Meals and groceries spending were also monitored closely so we don't overspend on unnecessary things.

Savings were a modest $40k or thereabout during the year which I managed to capital inject it into the portfolio.


I get to spend a whole lot more of my kids and also my parents this year which was really great.

The idea to be able to live a work life balance and to truly prioritise it stems from the fact that we were more confident to walk away from something which doesn't gels with our priority in life.

Turns out it is always a non-event but the feeling of having that trump card advantage is imminent.


Last but not least, this is the growing the pot segment.

As with all the years in the past, there are many lessons which I've learned and this year was no different.

A couple of reflections on this front:

1.) As a value investor myself (I define value investing broadly as something that is opportunistic in nature), I seem to find myself jittery at times with when to hold cash or when to take a position. Even when I am so damn sure about a position that will make me money in the future, I still wanted to perfect time it to the best of my ability so that I extracted out the maximum profits or minimized the losses.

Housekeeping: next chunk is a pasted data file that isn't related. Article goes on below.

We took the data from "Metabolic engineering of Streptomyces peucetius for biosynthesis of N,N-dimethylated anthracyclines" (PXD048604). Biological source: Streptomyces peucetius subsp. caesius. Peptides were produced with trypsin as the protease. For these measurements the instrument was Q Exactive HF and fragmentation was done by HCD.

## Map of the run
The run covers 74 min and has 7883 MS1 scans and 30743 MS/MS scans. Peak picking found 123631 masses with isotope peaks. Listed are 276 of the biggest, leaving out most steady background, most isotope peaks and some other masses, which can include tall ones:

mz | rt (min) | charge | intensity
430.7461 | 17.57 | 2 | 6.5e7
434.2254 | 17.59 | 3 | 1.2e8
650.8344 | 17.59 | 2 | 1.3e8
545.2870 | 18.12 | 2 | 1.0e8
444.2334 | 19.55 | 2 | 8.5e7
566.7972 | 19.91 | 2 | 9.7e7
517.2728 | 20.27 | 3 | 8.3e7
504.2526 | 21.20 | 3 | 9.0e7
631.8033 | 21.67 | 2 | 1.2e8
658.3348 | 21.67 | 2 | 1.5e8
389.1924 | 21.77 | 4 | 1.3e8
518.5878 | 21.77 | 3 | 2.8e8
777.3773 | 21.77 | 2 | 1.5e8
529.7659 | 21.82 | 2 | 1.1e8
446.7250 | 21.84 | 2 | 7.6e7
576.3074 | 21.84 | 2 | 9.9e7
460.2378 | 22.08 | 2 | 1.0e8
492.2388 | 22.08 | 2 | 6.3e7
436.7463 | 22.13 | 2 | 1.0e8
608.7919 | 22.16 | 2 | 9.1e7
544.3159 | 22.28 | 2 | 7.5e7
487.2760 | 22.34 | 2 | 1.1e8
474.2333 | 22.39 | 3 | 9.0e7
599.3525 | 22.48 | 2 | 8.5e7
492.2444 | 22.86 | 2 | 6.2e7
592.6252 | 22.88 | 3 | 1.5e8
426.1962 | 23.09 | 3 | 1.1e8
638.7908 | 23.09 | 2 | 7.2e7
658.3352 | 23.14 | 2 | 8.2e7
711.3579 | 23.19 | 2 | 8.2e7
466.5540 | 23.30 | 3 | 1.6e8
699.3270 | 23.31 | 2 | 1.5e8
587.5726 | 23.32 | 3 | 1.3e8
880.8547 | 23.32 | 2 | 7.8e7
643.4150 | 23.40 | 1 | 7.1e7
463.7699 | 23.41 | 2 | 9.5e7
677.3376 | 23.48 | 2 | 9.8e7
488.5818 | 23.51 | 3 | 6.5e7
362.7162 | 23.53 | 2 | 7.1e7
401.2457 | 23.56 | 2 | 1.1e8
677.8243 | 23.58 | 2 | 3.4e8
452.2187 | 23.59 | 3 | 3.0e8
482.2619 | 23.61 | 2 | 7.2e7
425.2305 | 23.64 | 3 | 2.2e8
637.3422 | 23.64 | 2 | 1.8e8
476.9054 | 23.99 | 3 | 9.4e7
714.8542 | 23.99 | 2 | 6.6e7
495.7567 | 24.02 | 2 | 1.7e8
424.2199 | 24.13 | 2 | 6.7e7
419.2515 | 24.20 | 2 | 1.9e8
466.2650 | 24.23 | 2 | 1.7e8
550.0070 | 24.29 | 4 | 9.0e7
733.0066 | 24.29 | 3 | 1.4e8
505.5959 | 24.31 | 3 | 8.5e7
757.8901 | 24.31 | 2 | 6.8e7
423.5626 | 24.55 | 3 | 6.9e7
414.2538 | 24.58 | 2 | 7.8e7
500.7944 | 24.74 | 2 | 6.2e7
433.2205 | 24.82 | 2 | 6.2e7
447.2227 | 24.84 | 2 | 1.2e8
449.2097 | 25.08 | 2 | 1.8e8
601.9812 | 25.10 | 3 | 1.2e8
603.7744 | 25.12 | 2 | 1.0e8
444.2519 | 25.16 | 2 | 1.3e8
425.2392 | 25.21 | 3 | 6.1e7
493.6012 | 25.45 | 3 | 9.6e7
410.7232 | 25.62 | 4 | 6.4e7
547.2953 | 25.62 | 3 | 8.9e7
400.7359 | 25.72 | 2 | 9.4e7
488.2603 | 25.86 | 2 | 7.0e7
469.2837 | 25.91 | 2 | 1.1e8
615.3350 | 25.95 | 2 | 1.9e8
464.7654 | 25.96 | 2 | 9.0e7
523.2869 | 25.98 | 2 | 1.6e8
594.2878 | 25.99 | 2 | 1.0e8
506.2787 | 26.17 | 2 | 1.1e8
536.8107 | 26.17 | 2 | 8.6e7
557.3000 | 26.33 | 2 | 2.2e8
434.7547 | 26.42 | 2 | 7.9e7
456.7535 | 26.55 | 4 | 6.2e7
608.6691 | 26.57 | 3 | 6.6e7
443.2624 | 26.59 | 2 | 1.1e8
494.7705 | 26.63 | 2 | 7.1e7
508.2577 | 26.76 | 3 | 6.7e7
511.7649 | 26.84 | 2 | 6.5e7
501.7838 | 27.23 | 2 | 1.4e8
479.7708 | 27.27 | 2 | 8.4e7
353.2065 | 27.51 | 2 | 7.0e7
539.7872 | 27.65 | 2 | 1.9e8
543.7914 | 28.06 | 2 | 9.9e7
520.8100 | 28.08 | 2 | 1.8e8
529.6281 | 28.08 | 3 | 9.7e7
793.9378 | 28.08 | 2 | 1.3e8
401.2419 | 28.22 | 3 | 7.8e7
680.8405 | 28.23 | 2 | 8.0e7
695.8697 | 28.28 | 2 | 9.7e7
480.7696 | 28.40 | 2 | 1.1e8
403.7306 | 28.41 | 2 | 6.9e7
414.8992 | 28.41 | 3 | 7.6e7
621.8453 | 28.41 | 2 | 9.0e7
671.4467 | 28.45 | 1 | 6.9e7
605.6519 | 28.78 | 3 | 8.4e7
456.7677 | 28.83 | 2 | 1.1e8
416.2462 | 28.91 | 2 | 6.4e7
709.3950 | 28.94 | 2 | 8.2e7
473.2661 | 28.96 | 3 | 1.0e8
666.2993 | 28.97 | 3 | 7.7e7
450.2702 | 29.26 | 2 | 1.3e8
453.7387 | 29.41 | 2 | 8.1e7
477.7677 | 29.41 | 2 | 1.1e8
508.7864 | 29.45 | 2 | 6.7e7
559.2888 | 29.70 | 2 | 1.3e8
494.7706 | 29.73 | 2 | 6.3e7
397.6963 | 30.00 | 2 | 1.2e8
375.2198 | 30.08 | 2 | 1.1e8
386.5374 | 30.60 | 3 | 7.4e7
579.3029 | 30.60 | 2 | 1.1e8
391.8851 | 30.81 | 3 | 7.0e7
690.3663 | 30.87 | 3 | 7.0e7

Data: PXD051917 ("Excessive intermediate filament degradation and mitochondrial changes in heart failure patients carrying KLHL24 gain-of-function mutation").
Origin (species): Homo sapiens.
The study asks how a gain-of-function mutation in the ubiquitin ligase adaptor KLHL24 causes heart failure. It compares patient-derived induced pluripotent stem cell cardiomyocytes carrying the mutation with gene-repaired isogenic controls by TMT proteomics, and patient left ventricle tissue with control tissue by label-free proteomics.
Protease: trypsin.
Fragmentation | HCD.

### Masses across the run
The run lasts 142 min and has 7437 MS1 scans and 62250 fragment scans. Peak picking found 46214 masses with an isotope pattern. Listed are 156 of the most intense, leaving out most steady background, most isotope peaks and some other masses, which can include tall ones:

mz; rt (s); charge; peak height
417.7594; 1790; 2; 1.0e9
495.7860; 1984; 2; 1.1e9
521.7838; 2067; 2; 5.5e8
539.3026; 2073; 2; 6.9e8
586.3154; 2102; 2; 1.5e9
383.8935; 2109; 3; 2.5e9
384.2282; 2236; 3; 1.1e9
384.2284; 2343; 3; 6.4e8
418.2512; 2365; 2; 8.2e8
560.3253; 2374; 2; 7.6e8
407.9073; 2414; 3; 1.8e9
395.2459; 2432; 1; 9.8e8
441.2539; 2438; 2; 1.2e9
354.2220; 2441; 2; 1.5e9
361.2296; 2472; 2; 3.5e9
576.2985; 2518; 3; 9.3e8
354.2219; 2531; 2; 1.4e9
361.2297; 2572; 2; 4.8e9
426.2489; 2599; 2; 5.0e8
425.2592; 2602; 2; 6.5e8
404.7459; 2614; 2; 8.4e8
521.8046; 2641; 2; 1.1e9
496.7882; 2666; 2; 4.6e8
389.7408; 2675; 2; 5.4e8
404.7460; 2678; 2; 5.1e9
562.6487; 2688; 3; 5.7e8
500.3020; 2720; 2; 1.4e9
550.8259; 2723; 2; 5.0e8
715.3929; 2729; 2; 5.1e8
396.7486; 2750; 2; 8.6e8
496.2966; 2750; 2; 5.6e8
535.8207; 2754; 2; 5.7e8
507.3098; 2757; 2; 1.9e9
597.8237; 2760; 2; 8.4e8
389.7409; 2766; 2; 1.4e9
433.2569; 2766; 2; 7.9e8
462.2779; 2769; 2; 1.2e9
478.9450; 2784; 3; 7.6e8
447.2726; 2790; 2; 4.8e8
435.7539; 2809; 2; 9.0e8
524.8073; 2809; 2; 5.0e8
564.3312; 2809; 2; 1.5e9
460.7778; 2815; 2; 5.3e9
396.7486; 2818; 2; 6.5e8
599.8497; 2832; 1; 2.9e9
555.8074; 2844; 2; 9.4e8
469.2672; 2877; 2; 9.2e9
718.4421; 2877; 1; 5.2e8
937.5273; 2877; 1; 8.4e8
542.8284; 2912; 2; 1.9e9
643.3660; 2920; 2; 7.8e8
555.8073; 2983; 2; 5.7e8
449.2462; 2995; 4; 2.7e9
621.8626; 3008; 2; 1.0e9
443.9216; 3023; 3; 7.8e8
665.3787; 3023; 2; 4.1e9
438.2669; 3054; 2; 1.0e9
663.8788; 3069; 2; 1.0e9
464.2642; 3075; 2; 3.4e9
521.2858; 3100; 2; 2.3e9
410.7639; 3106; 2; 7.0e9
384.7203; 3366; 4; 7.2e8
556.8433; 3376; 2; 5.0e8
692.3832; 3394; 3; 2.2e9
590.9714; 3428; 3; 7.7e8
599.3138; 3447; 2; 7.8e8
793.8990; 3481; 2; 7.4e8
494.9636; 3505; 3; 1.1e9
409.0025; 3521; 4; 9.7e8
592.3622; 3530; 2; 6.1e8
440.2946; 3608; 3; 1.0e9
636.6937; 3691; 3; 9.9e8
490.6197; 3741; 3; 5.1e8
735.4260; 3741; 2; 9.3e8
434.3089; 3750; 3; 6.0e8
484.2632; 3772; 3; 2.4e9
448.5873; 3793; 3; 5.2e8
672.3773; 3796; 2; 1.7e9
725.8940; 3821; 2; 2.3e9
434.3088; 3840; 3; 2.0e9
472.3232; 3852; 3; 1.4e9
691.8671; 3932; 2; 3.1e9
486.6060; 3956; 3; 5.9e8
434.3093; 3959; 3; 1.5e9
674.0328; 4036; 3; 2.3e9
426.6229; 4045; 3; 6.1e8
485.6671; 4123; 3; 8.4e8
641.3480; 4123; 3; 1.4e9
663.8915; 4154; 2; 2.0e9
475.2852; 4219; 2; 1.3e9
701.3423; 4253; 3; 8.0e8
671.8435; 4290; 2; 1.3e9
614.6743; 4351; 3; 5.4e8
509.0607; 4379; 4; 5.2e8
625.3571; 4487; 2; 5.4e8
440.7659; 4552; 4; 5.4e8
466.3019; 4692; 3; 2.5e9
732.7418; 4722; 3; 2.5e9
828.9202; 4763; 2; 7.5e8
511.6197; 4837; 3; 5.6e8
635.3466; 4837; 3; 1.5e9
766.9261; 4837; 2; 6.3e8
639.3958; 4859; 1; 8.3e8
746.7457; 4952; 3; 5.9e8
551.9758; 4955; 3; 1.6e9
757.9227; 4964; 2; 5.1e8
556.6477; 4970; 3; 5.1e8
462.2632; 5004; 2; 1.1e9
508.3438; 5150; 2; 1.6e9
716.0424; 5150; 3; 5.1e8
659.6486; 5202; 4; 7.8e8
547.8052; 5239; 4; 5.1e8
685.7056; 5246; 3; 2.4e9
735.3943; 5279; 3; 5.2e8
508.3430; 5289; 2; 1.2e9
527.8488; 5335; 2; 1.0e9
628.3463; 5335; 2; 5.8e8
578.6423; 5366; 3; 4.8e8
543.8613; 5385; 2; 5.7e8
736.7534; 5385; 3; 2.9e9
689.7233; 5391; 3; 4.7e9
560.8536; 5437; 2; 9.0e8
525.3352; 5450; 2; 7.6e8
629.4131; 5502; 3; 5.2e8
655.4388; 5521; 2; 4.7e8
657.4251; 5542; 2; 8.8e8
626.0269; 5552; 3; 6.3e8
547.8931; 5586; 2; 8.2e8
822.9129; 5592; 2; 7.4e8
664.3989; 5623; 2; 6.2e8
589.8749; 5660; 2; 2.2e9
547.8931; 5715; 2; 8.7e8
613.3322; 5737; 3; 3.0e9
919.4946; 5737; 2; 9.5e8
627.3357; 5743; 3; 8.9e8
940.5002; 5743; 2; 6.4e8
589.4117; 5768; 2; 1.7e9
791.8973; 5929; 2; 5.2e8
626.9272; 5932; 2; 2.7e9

2.) I hate to be on the wrong side of things when my call didn't turn out to be correct, especially the avoidable ones such as the Keppel KBS case. Even if this case was an isolation, I still didn't quite like the feeling of being in the wrong side of things.

3.) I swing my bat a lot lesser this year as compared to the previous year and it worked quite well. I believe this has got to do with me positioning a defensive position since the start of the year so with market volatility there is nothing much that I need to rebalance.

4.) My portfolio would suck badly should there be a bull run this year like the one in 2017. Despite being almost 100% vested all the time, the portfolio nature is defensive and they perform well when the markets are seeing red rather than green. I like the irony of these things.

5.) This is also the first year which I have picked up the shorting strategy to be on the opposite fence of things. There are people asking if it was easy and the answer to that is there are no easy stuff in investing so just watch out the risk tail on that end.